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Choice Hotels International, Inc., A Delaware Corporation v. Kusum Vali

UNITED STATES DISTRICT COURT SOUTHERN DISTRICT OF CALIFORNIA


May 3, 2012

CHOICE HOTELS INTERNATIONAL, INC., A DELAWARE CORPORATION,, PLAINTIFF,
v.
KUSUM VALI, INC., A CALIFORNIA CORPORATION, ET AL., DEFENDANT.

The opinion of the court was delivered by: Barry Ted Moskowitz, Chief Judge United States District Court

GRANTING MOTION TO SET ASIDE ORDER CONDITIONALLY ENTRY OF DEFAULT

Defendants Kusum Vali, Inc. ("Kusum"), Sunil Patel ("S. Patel"), and Tejas Patel ("T. Patel") (collectively "Defendants") have filed a motion to set aside entry of default. For the reasons discussed below, Defendants' motion is conditionally GRANTED.

I. FACTUAL BACKGROUND

On June 10, 2011, Plaintiff Choice Hotels International, Inc. ("Plaintiff") commenced this action. Plaintiff is the owner of a number of trademarks for the mark "ECONO LODGE" for use in connection with the provision of hotel and motel services. (Compl. ¶¶ 21-30.)

On or about March 31, 2007, Plaintiff entered into a Franchise Agreement with Kusum, S. Patel, T. Patel, and Navnit Khatri ("Khatri") (collectively "Kusum Vali Defendants"), which permitted them to operate an ECONO LODGE® hotel franchise at 330 North Imperial Avenue, El Centro, CA 92243 (the "Hotel"). (Compl. ¶ 31.) The Franchise Agreement licensed the ECONO LODGE family of marks to the Kusum Vali Defendants for so long as the Franchise Agreement remained in effect. (Compl. ¶ 32.)

On or about March 11, 2010, Plaintiff issued a Notice of Termination of the Franchise Agreement to the Kusum Vali Defendants based on their failure to pay certain required fees under the terms of the Agreement. (Compl. ¶ 40.) The Notice of Termination instructed the Kusum Vali Defendants to cease use of any and all of the ECONO LODGE family of marks. (Compl. ¶¶ 41-42.) The Notice also advised the Kusum Vali Defendants that under the terms of the Agreement, they were obligated to pay Plaintiff $7,912.89 in franchise and related fees, $797.47 in travel agent commission fees, and $37,375.00 in lost profits. (Compl. ¶ 43.)

Plaintiff alleges that the Kusum Vali Defendants continued to use the ECONO LODGE family of marks in, around, and in publicity for, the Hotel. (Compl. ¶ 46.) Plaintiff asserts claims for infringement of federally registered trademark (15 U.S.C. § 1114), false designation of origin (15 U.S.C. § 1125(a), trademark infringement under California law, and violation of the California Unfair Competition Law (Cal. Bus. & Prof. Code § 17200). Plaintiff seeks injunctive relief as well as damages, including profits received by the defendants from their wrongful actions, lost profits, loss of good will, and actual damages. Plaintiff also requests treble damages and attorney's fees and costs.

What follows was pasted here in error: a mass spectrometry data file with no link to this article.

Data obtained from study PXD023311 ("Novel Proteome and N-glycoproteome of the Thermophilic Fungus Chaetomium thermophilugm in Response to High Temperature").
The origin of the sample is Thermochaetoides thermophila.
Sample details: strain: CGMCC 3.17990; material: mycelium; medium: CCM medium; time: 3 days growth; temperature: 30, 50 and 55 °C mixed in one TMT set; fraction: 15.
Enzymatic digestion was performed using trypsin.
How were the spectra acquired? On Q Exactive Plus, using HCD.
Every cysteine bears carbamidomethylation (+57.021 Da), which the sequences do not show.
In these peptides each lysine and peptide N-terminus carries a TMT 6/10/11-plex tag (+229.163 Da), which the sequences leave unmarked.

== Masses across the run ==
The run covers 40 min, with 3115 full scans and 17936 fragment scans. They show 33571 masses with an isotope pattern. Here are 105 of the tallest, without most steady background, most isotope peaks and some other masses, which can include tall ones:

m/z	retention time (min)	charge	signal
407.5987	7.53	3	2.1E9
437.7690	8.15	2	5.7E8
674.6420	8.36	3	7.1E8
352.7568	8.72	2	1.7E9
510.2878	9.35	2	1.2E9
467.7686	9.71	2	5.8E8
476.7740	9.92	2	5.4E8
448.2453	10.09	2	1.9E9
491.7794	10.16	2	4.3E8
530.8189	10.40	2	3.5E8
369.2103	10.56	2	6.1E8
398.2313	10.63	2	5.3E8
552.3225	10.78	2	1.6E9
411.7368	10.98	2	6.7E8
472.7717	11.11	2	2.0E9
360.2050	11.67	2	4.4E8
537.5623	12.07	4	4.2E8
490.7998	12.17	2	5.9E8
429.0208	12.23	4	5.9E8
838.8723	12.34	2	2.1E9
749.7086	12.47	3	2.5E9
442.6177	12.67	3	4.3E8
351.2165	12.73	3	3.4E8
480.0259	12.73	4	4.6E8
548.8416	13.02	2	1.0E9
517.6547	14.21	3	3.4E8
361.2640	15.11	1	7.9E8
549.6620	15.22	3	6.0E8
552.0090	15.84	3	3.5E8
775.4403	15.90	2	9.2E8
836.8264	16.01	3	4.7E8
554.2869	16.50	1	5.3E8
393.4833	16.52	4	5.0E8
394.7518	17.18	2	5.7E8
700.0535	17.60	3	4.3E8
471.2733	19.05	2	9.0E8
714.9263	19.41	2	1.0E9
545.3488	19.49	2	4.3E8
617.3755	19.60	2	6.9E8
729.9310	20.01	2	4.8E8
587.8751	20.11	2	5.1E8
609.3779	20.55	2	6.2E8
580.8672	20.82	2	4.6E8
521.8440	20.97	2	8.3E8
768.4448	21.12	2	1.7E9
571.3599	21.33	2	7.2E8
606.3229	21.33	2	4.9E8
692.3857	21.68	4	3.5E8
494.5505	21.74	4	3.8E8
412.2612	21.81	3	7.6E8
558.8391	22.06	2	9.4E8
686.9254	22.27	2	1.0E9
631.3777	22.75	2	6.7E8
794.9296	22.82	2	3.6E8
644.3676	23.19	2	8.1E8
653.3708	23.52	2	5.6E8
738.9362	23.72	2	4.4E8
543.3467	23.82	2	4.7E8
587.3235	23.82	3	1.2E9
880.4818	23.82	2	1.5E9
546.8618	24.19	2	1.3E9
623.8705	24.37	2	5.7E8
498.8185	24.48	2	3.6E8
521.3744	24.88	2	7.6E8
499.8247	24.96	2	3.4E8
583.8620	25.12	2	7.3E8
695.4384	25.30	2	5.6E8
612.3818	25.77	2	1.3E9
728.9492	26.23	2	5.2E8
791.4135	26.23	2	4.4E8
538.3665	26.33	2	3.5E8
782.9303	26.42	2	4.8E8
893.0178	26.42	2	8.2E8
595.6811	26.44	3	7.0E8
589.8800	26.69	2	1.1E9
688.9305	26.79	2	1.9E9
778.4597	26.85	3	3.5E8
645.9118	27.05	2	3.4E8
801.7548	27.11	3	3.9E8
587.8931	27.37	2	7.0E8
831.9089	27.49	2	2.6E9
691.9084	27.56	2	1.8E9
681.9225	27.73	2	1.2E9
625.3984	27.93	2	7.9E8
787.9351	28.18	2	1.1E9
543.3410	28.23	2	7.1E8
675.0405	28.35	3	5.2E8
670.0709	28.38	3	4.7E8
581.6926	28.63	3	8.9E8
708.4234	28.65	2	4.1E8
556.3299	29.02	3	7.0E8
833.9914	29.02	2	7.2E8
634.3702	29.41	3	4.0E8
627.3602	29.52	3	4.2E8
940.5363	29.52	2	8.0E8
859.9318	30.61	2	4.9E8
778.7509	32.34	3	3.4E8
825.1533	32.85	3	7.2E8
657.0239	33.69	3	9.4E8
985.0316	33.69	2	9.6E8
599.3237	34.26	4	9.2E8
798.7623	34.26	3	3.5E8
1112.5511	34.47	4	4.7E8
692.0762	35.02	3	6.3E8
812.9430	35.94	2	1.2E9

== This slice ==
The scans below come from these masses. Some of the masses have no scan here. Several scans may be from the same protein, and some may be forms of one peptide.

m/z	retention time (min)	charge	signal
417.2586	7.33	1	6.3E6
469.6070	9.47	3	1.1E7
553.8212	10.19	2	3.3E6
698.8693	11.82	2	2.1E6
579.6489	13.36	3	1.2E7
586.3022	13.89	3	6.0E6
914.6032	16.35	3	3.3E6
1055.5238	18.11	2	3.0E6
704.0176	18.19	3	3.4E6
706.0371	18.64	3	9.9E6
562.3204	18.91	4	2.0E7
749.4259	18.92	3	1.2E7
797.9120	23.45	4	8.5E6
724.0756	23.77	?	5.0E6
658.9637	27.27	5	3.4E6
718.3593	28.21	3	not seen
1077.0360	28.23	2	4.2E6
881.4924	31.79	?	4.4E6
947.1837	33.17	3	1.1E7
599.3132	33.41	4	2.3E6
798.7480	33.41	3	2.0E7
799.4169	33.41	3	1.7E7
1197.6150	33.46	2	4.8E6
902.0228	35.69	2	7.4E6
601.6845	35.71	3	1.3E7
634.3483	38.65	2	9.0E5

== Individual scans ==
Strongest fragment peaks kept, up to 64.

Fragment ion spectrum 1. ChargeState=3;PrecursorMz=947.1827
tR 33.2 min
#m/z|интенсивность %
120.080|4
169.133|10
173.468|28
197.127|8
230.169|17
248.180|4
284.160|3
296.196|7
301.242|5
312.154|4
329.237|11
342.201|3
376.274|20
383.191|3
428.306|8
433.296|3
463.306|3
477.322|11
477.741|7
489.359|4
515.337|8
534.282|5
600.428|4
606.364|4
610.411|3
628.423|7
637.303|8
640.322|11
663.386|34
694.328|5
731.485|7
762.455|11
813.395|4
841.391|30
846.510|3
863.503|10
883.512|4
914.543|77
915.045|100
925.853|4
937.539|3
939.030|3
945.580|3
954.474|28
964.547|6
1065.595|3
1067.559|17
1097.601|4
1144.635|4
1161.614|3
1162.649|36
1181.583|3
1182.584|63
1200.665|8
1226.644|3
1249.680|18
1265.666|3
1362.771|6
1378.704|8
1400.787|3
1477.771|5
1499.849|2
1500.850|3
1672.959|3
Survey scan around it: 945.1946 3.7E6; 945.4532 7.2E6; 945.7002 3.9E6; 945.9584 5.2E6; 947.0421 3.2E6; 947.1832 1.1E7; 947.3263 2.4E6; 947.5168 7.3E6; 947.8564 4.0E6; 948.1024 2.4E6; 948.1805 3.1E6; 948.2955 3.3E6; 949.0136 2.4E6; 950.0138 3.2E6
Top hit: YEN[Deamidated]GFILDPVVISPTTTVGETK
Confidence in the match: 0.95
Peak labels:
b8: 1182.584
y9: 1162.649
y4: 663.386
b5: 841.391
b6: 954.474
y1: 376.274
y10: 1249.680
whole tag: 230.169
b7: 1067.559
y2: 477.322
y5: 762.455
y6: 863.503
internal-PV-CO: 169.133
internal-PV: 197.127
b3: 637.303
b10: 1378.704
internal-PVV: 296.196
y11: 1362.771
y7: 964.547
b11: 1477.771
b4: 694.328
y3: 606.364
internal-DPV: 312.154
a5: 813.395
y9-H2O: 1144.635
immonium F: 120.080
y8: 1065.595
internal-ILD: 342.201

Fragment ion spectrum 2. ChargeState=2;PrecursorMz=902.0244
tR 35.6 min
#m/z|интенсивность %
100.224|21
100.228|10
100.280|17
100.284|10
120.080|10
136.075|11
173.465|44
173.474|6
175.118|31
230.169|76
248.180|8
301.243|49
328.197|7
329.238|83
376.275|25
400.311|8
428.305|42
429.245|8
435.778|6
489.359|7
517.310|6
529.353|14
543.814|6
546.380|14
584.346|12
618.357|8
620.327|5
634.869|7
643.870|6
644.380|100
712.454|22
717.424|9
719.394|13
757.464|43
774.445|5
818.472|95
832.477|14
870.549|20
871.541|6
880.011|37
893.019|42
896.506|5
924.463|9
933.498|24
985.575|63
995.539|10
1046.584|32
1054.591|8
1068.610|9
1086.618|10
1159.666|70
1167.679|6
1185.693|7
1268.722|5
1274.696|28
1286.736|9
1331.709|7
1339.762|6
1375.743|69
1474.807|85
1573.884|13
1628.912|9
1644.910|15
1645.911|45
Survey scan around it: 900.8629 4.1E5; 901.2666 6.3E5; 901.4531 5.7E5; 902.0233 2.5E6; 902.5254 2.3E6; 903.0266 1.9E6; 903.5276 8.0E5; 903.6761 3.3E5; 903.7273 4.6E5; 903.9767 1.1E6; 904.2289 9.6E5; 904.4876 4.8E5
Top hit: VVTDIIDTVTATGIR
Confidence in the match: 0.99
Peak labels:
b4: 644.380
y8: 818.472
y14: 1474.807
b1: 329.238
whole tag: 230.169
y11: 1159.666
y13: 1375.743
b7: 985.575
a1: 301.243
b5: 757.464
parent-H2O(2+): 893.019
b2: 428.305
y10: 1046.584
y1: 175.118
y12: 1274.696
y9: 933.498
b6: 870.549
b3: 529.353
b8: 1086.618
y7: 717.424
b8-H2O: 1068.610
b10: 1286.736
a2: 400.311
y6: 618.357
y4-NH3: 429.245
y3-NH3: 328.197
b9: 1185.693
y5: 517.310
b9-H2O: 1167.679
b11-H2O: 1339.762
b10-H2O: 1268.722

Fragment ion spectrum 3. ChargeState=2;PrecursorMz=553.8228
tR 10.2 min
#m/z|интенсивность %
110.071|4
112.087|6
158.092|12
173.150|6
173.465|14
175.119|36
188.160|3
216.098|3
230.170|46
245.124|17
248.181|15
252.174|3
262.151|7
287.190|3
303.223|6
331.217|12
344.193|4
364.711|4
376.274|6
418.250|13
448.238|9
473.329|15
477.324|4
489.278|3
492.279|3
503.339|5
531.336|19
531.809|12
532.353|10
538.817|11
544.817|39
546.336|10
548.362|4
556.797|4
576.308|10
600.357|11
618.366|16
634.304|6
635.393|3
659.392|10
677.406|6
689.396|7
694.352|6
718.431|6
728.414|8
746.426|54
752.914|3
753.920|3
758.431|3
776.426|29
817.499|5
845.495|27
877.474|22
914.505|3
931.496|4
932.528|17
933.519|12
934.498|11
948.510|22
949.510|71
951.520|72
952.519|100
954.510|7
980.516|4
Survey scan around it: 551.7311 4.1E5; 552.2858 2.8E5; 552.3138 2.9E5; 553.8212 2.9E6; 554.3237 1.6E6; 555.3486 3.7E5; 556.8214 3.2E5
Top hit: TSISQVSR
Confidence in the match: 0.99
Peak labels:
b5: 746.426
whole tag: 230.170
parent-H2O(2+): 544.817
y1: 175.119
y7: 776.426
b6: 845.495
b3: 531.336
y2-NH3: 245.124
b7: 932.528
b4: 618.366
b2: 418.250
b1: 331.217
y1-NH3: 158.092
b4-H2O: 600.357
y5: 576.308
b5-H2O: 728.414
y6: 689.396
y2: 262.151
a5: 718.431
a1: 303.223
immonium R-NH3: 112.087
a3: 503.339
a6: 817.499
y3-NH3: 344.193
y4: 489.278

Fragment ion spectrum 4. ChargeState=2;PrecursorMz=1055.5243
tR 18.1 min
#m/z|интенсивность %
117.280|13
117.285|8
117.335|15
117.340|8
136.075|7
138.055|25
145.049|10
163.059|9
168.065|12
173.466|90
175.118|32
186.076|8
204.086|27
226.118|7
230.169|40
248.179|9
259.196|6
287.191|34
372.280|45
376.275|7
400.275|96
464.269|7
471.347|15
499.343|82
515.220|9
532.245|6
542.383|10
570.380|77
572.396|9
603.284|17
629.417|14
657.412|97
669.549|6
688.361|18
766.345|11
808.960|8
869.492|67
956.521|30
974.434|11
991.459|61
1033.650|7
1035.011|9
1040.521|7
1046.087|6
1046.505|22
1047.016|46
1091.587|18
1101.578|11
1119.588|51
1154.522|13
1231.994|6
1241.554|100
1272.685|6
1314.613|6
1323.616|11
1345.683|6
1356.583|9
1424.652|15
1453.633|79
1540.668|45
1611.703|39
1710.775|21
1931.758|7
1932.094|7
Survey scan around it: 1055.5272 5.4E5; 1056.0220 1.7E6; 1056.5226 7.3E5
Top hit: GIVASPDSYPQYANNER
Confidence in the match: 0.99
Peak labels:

On July 18, 2011, default was entered against Kusum. On July 20, 2011, default was entered against S. Patel and T. Patel. On August 12, 2011, default was entered against Khatri.

On September 19, 2011, Plaintiff filed a motion for default judgment against the Kusum Vali Defendants. On October 16, 2011, attorney Frank A. Weiser filed on behalf of Kusum , S. Patel, and T. Patel, an "Opposition to the Motion for Entry of Default Judgment." In a declaration, S. Patel explained that he did not contact Mr. Weiser until after the defaults were entered due to a miscommunication between himself and his manager at the Valley View Inn. S. Patel explained that he did not pick up his mail on a daily basis and was suffering from emotional distress due to financial difficulties. S. Patel requested that he, T. Patel, and Kusum be allowed to defend themselves in this action and file an Answer.

In an order filed on November 15, 2011, the Court instructed Defendants that if they wished to set aside the entries of default, they were required to file a noticed motion for such relief. The Court gave Defendants until December 1, 2011, to file a motion to set aside entry of default.

On December 1, 2011, Kusum, S. Patel, and T. Patel filed a motion to set aside default and for leave to file an Answer to the Complaint.

II. STANDARD

Fed. R. Civ. P. 55(c) provides that a court may set aside the entry of default "for good cause shown." Factors to be considered when deciding whether to set aside an entry of default for "good cause" include: (1) whether the defendant's "culpable conduct" led to the default; (2) whether the plaintiff would be prejudiced by a set-aside; and (3) whether the defendant can present a meritorious defense to the claim. Falk v. Allen, 739 F.2d 46, 463 (9th Cir. 1984); American Ass'n of Naturopathic Physicians v. Hayhurst, 227 F.3d 1104, 1108 (9th Cir. 2000). If any one of these factors weighs against the defendant, the district court may refuse to set aside the default. Franchise Holding II v. Huntington Rests. Group, Inc., 375 F.3d 922, 925-26 (9th Cir. 2004).

However, "judgment by default is a drastic step appropriate only in extreme circumstances; a case should, whenever possible, be decided on the merits." Falk, 739 F.2d at 463. A court's discretion is especially broad when it is entry of default that a defendant seeks to set aside, rather than default judgment. Mendoza v. Wight Vineyard Mgmt., 783 F.2d 941, 945 (9th Cir. 1986).

III. DISCUSSION